Sarcolemmal Ca2+ influx increases the intracellular Ca2+ concentration, hence activating ryanodine receptors and initiating the Ca2+-induced Ca2+ release (Fig. 6a). At the same time, however, the increasing Ca2+ concentration in the subsarcolemmal space will limit further Ca2+ influx by inactivating LTCC [4]. This negative feedback mechanism regulates the relation between Ca2+ influx and Ca2+ release from the SR and assures a finely tuned Ca2+ transient [13]. In cardiac atrophy, two remodelling processes (increased Ca2+ influx and decreased SR Ca2+ release) seem to exactly balance each other, resulting in unchanged Ca2+ transients (Fig. 6b). A primary decrease of SR Ca2+ load and SR Ca2+ release would lead to a slower increase of subsarcolemmal Ca2+ concentrations during systole, thus causing less inhibition of LTCC. This would facilitate escalating Ca2+ influxes until the initial Ca2+ transient is balanced again. If the initial response to cardiac atrophy was an augmentation of Ca2+ influx through LTCC, the resulting increase in cytosolic Ca2+ concentrations may induce a reduction of the SR Ca2+ load and SR Ca2+ release, e.g. via a diminished phosphorylation of PLB, eventually resulting in a new steady state. This functional coupling between Ca2+ influx and Ca2+ release from the SR seems to be supported by changes in the expression of ion channels which are relevant for regulating Ca2+ influx with an upregulation of LTCC (Fig. 5) and a downregulation of K+ channel subunits underlying I to [40]. The expression of all of these channels is modulated via the CaMKII-DREAM and/or calcineurin pathways by the Ca2+ concentration [32, 37]. Collectively, these observations suggest that during atrophic remodelling, localized changes of the intracellular Ca2+ concentration preserve the systolic Ca2+ transient both via a functional feedback as well as via a modulation of ion channel expression.

Cardiac hypertrophy induced by an increased afterload and cardiac atrophy have been proposed to induce a common pattern of cellular remodelling [2, 12, 36]. Consistent with this concept, we have previously shown that cardiac atrophy is associated with similar prolongations in cardiac action potentials as cardiac hypertrophy [3, 15, 31, 40, 52]. This may potentially create an arrhythmogenic substrate, e.g. by inducing early after depolarizations. Here, we demonstrate that the same changes in Ca2+ and K+ channel expression underlying the AP prolongation are functionally also associated with an increased AP-induced Ca2+ influx in atrophic hearts. Accordingly, the concept of a common response pattern seems also to hold true for these aspects of cell physiology. In contrast, however, cardiac atrophy is associated with reduced PLB phosphorylation, a reduced SR Ca2+ content and a reduced SR Ca2+ release. Each of these aspects could be expected to be increased in cardiac hypertrophy [5, 9, 31, 47]. The remodelling of these SR-associated properties in cardiac atrophy therefore appears to be opposite to that in cardiac hypertrophy. The remodelling of the resulting systolic Ca2+ transients cannot be assigned to either concept. While cardiac hypertrophy is typically associated with an increased amplitude of systolic Ca2+ transients [9, 47], atrophic hearts have identical Ca2+ transients as control hearts. Thus, the load-dependent remodelling of systolic Ca2+ transients may follow a “rectification”: while they are increased in response to an increased cardiac workload, they are conserved during states of decreased cardiac workload.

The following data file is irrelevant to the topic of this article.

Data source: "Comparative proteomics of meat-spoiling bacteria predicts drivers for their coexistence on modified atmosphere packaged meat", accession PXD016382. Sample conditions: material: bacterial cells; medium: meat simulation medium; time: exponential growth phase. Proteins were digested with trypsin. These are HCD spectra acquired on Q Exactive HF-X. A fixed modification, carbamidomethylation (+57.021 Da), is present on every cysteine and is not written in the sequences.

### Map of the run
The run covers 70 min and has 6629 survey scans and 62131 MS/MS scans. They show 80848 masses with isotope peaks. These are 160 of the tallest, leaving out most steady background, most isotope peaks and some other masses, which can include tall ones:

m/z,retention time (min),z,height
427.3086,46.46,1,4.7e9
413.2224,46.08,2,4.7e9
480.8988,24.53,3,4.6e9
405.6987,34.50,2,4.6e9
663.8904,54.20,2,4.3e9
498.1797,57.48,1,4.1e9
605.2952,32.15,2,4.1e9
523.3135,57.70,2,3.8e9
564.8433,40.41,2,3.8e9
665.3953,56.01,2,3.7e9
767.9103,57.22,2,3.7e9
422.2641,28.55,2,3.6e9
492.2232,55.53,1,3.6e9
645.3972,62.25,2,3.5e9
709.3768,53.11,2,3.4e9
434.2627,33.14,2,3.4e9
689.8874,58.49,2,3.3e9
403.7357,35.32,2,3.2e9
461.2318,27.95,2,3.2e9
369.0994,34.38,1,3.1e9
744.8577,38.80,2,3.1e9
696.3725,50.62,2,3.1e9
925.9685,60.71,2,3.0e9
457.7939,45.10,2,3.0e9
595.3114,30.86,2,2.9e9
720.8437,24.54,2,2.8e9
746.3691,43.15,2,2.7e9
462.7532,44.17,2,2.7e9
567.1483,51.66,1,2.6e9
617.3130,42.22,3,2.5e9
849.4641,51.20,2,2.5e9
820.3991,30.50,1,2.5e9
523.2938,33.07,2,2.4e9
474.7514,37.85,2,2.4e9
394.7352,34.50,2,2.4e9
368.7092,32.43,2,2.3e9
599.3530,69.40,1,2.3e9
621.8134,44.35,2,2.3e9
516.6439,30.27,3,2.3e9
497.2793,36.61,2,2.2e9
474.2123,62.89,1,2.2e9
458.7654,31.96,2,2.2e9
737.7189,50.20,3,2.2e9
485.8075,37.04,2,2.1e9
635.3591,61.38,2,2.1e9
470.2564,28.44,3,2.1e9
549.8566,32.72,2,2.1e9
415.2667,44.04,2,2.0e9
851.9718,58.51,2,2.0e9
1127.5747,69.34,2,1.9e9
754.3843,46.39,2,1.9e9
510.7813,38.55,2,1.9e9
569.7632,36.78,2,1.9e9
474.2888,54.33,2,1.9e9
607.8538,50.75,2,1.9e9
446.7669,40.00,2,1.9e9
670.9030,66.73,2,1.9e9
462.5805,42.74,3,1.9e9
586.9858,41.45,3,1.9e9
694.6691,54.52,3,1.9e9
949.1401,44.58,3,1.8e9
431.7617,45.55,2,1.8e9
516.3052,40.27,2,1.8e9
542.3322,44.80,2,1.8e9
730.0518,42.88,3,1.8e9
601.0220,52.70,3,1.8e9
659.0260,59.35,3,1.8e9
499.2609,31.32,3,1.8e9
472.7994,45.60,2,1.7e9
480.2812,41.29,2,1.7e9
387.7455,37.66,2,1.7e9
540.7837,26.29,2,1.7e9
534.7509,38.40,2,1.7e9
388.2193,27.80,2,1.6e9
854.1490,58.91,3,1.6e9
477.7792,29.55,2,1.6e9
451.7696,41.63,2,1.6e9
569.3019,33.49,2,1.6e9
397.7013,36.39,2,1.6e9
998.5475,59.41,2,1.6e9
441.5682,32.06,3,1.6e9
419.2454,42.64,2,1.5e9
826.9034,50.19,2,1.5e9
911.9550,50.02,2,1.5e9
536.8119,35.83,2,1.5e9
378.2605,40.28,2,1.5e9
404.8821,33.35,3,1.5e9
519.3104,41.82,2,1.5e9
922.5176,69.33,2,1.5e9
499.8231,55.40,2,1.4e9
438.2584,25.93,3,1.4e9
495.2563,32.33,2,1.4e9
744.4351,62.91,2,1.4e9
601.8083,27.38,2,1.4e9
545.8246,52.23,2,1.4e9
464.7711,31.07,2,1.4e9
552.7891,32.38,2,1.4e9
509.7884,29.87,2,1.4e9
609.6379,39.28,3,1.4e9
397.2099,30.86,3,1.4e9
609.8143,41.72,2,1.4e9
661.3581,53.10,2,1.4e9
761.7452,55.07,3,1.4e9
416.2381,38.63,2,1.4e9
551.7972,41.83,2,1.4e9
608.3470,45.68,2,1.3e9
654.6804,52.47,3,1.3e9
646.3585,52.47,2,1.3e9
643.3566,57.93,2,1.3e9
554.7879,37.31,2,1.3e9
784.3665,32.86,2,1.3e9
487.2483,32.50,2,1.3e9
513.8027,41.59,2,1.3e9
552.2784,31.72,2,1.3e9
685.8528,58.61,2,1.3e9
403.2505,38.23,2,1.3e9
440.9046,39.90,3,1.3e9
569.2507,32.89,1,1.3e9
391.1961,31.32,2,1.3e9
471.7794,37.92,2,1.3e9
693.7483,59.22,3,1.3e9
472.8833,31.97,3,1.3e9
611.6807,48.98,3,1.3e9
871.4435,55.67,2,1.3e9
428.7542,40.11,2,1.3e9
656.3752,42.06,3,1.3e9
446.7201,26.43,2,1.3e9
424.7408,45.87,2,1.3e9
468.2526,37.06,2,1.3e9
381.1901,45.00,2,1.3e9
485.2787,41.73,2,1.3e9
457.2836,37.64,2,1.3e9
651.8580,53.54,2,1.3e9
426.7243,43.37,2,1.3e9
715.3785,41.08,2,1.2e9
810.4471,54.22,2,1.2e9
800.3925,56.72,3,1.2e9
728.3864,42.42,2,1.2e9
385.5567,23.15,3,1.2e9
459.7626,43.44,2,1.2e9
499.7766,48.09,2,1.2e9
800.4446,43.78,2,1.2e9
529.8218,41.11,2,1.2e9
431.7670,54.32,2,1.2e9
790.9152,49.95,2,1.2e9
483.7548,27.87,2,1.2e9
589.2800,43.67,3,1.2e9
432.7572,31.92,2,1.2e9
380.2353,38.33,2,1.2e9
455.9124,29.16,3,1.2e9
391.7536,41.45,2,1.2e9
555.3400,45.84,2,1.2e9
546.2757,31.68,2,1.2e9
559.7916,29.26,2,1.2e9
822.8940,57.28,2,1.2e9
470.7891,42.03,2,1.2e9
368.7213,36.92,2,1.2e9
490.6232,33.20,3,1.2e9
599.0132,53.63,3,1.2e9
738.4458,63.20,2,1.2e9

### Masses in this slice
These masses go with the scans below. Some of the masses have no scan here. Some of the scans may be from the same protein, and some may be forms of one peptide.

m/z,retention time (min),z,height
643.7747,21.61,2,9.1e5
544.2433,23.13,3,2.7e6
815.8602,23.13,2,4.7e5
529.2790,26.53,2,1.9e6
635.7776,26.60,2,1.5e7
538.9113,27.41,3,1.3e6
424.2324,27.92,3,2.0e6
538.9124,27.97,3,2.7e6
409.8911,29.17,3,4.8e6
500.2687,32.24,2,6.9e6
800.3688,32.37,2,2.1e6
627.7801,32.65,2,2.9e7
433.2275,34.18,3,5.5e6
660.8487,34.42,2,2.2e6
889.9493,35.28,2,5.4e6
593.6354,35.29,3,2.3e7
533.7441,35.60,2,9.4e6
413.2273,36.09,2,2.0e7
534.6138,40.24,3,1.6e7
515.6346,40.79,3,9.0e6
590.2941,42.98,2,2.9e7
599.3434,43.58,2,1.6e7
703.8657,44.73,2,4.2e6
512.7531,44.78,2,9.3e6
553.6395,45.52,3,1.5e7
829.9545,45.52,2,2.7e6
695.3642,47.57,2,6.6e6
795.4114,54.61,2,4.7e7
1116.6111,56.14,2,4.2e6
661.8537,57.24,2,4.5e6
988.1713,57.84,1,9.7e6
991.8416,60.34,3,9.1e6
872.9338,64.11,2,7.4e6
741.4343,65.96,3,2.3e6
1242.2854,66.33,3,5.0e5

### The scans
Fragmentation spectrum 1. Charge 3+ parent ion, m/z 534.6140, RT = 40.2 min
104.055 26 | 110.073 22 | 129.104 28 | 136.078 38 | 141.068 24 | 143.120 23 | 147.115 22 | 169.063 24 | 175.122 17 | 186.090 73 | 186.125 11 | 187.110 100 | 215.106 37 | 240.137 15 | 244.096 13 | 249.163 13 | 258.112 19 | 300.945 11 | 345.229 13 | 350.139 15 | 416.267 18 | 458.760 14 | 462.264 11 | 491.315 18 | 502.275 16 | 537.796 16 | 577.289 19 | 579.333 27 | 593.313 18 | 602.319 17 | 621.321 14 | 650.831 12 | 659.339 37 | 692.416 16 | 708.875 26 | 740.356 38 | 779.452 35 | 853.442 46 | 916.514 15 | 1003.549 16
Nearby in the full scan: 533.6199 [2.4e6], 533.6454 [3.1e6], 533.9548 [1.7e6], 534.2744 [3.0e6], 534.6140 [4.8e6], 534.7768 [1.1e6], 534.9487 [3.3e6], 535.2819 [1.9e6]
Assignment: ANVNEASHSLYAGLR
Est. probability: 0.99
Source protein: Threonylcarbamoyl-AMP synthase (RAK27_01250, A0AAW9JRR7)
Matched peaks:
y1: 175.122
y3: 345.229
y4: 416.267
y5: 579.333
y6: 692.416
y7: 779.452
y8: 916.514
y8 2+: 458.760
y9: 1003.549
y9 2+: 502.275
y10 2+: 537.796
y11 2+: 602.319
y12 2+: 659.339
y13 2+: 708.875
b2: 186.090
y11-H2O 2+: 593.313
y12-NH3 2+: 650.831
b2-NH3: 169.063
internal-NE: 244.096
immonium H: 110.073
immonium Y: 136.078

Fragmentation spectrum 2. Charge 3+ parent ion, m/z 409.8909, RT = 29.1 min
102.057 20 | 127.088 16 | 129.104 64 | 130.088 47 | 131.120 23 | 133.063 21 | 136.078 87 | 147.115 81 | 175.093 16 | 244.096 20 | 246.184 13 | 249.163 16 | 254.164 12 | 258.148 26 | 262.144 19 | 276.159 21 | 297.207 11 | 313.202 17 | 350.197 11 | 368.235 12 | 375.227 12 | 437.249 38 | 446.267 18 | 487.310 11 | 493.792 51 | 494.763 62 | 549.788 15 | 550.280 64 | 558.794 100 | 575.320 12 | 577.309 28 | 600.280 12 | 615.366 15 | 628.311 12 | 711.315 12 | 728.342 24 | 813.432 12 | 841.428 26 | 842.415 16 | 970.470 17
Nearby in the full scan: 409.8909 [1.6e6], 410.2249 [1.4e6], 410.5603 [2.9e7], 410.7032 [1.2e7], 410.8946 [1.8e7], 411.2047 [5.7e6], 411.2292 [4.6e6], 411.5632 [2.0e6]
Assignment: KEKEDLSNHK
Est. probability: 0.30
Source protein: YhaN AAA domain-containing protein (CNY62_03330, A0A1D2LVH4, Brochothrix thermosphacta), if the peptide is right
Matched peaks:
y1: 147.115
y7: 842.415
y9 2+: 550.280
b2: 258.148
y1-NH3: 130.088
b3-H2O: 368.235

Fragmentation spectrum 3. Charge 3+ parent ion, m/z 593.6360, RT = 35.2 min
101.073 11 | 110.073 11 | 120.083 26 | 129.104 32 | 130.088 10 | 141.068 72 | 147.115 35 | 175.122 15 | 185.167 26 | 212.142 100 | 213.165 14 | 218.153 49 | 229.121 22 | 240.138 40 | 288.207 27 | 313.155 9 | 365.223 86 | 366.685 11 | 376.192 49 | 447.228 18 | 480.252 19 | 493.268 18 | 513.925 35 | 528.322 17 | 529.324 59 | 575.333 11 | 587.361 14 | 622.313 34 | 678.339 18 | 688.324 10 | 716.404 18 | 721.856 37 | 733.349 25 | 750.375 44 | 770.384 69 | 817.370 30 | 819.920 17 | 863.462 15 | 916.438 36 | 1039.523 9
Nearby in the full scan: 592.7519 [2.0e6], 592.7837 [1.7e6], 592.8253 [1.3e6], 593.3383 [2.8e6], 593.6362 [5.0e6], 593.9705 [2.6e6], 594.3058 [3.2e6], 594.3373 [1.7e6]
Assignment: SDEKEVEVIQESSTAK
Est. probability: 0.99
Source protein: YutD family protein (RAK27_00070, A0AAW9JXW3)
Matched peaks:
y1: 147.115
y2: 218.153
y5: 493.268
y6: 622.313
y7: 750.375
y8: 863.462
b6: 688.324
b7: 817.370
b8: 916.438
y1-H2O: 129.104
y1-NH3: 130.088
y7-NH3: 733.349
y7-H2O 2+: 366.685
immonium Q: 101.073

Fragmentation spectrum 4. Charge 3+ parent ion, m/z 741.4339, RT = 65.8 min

This work was supported by the Deutsche Herzstiftung (APS and AEA), by the Deutsche Forschungsgemeinschaft (DFG, EL 270/5-1), by the DFG FOR-604 (HE) and DFG SFB-1002 (AEA, WHZ, LSM) and by the Deutsches Zentrum für Herz-Kreislauf-Forschung (DZHK; German Centre for Cardiovascular Research: APS, HE, LC, WHZ, TE, AEA, LSM).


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© The Author(s) 2013

Open Access This article is distributed under the terms of the Creative Commons Attribution License which permits any use, distribution, and reproduction in any medium, provided the original author(s) and the source are credited.

Authors and Affiliations

  • A. P. Schwoerer
    • 1
    • 2
    Email author
  • S. Neef
    • 3
  • I. Broichhausen
    • 1
    • 2
  • J. Jacubeit
    • 1
    • 2
  • M. Tiburcy
    • 4
    • 5
  • M. Wagner
    • 6
  • D. Biermann
    • 7
  • M. Didié
    • 3
    • 4
    • 5
  • C. Vettel
    • 4
    • 5
  • L. S. Maier
    • 3
    • 5
  • W. H. Zimmermann
    • 4
    • 5
  • L. Carrier
    • 2
    • 8
    • 9
  • T. Eschenhagen
    • 2
    • 8
  • T. Volk
    • 6
  • A. El-Armouche
    • 4
    • 5
  • H. Ehmke
    • 1
    • 2
    Email author
  1. 1.Department of Cellular and Integrative Physiology, Cardiovascular Research CenterUniversity Medical Center Hamburg-EppendorfHamburgGermany
  2. 2.DZHK (German Centre for Cardiovascular Research)—Hamburg/Kiel/LuebeckHamburgGermany
  3. 3.Department of Cardiology, Heart Research CenterGeorg-August-University GoettingenGoettingenGermany
  4. 4.Institute of Pharmacology, Heart Research CenterGeorg-August-University GoettingenGoettingenGermany
  5. 5.DZHK (German Centre for Cardiovascular Research)—GoettingenGoettingenGermany
  6. 6.Institute of Cellular and Molecular PhysiologyFriedrich-Alexander-University Erlangen-NurembergErlangenGermany
  7. 7.Department of Cardiovascular Surgery, Center for Cardiology and Cardiovascular SurgeryUniversity Heart Center, University Medical Center Hamburg-EppendorfHamburgGermany
  8. 8.Department of Experimental Pharmacology and Toxicology, Cardiovascular Research CenterUniversity Medical Center Hamburg-EppendorfHamburgGermany
  9. 9.Inserm, U974; CNRS, UMR7215; UPMC UM76Institut de MyologieParisFrance